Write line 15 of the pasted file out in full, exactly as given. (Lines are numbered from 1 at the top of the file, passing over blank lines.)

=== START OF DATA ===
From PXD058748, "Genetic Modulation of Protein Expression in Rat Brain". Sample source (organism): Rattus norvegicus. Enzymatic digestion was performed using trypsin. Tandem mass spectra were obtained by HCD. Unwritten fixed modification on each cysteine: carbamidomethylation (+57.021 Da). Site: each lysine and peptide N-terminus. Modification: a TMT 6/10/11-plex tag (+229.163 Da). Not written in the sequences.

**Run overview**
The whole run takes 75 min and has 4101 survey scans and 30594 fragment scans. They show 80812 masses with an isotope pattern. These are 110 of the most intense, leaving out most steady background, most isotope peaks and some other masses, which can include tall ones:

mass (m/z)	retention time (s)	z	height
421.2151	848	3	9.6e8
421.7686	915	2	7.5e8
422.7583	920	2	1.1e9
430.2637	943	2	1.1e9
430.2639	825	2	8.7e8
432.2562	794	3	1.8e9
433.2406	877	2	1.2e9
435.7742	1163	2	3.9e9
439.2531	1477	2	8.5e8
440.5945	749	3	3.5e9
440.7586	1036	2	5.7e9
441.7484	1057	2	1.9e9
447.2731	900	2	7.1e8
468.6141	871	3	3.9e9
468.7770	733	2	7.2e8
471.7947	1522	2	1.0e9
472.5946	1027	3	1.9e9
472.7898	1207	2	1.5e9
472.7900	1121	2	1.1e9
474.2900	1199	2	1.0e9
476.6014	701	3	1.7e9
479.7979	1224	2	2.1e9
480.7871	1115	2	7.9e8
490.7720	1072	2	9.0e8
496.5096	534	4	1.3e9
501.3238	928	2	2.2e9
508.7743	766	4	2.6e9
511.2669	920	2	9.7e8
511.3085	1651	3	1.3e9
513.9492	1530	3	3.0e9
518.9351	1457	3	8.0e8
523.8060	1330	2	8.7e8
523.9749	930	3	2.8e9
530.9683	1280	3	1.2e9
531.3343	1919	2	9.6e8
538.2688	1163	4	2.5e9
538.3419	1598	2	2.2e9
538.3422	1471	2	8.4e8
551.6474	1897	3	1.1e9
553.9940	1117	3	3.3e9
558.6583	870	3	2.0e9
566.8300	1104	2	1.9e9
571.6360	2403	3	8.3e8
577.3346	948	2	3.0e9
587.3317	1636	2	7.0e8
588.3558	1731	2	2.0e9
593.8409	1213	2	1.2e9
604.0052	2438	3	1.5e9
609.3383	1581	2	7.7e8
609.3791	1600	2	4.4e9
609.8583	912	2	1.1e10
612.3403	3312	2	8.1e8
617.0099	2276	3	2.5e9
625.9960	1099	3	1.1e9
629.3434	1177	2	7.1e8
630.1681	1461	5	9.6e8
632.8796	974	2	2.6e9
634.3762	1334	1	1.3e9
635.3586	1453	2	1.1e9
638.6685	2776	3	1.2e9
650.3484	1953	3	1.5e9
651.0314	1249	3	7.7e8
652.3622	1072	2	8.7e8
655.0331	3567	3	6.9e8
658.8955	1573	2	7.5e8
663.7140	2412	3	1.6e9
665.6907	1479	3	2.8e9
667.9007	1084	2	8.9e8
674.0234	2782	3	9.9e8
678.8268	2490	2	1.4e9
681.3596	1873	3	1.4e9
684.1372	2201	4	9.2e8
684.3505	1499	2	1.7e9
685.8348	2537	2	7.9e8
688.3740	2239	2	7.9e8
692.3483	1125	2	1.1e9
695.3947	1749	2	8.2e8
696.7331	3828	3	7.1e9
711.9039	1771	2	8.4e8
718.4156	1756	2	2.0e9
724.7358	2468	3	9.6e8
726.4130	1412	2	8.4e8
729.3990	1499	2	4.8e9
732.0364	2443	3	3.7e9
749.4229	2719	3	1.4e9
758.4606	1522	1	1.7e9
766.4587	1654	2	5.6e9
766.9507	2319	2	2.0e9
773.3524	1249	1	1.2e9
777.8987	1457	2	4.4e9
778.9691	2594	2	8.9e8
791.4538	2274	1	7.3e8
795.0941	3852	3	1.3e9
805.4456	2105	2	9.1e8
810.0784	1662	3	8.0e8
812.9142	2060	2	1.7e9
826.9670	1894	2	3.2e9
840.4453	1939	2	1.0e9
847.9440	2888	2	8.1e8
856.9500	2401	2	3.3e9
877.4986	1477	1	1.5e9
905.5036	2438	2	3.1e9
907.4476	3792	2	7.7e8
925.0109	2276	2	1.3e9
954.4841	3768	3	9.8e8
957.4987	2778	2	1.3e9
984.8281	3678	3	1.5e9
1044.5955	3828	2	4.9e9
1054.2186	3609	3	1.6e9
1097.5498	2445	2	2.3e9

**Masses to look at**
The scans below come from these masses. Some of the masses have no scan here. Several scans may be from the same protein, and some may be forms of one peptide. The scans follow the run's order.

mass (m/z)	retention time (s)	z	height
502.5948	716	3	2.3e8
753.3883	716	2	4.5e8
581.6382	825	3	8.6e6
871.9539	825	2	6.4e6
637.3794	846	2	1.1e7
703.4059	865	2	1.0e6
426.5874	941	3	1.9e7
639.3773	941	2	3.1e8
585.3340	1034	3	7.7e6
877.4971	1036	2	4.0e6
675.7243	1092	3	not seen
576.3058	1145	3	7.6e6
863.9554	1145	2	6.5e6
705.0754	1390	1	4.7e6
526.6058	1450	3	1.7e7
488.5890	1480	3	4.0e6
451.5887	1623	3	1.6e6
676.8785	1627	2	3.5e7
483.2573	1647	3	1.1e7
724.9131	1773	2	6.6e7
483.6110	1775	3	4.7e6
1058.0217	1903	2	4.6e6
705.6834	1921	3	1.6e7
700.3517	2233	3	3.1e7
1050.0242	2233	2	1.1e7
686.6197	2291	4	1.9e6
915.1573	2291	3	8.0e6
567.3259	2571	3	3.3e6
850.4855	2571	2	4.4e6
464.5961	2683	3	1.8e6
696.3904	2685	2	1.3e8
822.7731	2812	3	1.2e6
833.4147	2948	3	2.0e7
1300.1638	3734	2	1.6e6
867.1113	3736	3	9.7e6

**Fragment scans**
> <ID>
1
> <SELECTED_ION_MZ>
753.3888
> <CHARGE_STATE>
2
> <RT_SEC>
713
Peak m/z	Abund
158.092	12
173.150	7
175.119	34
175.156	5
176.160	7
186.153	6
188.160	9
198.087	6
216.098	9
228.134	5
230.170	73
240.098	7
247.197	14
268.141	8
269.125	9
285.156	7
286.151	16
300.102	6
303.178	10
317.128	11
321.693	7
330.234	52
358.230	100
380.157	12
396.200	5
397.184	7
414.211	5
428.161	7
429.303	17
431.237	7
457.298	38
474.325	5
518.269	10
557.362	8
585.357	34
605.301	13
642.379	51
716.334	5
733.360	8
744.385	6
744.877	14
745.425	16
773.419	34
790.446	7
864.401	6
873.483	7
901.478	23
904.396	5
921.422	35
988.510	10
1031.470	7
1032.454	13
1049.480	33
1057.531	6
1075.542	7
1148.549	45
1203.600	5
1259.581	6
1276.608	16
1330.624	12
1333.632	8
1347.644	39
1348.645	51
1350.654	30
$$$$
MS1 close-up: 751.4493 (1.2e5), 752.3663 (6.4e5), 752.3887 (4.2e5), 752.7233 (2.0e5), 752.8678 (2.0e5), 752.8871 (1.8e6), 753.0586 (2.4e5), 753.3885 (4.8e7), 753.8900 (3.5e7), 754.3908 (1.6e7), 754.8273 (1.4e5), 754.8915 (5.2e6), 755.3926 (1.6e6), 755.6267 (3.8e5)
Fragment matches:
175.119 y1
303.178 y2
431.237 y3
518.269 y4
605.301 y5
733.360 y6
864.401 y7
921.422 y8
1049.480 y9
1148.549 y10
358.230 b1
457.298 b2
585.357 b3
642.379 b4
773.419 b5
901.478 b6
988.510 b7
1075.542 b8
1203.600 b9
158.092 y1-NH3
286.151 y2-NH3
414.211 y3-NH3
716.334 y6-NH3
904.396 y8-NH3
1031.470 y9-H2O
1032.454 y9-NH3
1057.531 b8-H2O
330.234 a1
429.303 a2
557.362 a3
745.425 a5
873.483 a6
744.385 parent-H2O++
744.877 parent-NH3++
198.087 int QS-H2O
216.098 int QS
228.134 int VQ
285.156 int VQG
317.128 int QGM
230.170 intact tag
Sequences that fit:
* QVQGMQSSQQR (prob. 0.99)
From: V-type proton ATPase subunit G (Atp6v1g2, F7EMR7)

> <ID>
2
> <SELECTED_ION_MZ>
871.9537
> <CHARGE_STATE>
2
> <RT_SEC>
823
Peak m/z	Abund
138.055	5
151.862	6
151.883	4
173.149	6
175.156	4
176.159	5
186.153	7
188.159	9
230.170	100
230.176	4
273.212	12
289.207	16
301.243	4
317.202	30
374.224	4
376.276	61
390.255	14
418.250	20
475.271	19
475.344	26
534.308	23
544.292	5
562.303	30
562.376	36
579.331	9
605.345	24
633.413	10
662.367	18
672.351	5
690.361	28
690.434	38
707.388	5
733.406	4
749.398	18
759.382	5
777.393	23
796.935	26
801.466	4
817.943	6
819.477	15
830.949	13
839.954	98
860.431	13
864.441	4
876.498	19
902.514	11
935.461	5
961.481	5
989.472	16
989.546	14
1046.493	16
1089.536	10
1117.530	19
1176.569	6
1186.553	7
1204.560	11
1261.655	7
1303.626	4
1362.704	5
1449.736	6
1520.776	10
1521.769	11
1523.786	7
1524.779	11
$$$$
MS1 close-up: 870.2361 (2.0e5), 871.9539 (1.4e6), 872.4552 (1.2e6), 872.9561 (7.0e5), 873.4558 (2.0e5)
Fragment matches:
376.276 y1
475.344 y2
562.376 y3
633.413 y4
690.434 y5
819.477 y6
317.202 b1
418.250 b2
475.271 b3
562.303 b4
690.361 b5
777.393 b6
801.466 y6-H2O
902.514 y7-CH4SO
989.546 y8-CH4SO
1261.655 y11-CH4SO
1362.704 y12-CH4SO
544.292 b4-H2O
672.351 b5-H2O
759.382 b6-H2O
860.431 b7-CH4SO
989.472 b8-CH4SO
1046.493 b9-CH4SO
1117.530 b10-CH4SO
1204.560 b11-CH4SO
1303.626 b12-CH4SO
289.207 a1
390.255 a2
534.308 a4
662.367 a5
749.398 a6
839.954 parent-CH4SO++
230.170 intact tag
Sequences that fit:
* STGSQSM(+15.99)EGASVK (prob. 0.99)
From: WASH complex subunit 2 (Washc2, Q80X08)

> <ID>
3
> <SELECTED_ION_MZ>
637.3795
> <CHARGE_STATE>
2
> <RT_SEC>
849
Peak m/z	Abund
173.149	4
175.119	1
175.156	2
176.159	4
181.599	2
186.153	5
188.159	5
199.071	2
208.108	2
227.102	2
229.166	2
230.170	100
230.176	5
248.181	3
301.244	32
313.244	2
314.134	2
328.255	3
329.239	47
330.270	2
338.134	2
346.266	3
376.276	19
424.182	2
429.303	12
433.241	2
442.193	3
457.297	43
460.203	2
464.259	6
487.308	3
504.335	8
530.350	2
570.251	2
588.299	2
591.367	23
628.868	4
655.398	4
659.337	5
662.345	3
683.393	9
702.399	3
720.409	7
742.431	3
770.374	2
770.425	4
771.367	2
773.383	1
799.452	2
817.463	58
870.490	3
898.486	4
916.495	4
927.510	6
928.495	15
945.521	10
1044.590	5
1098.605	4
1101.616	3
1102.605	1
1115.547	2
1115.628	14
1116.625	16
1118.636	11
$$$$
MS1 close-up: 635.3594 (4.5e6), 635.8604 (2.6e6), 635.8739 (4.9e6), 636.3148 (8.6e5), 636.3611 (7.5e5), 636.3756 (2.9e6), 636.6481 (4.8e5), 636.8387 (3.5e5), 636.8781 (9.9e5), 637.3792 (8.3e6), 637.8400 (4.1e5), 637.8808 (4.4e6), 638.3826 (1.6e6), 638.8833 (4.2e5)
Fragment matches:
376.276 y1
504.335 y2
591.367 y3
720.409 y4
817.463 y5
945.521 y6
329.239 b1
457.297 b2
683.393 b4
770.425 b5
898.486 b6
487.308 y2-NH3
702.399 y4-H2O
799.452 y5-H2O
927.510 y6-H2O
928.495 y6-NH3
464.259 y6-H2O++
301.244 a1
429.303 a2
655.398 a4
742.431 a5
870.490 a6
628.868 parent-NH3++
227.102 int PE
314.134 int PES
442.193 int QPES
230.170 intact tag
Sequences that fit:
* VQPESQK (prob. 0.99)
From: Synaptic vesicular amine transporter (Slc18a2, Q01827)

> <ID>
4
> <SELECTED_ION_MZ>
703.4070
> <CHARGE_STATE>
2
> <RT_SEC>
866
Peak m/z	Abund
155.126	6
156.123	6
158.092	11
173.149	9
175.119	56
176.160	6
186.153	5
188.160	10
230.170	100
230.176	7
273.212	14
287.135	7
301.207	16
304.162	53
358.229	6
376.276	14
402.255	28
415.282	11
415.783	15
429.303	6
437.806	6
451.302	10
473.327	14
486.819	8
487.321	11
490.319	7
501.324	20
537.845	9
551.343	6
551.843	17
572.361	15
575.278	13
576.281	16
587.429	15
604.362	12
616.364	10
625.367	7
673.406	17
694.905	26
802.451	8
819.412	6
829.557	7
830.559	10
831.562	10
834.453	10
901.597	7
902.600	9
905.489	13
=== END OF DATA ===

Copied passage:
440.7586	1036	2	5.7e9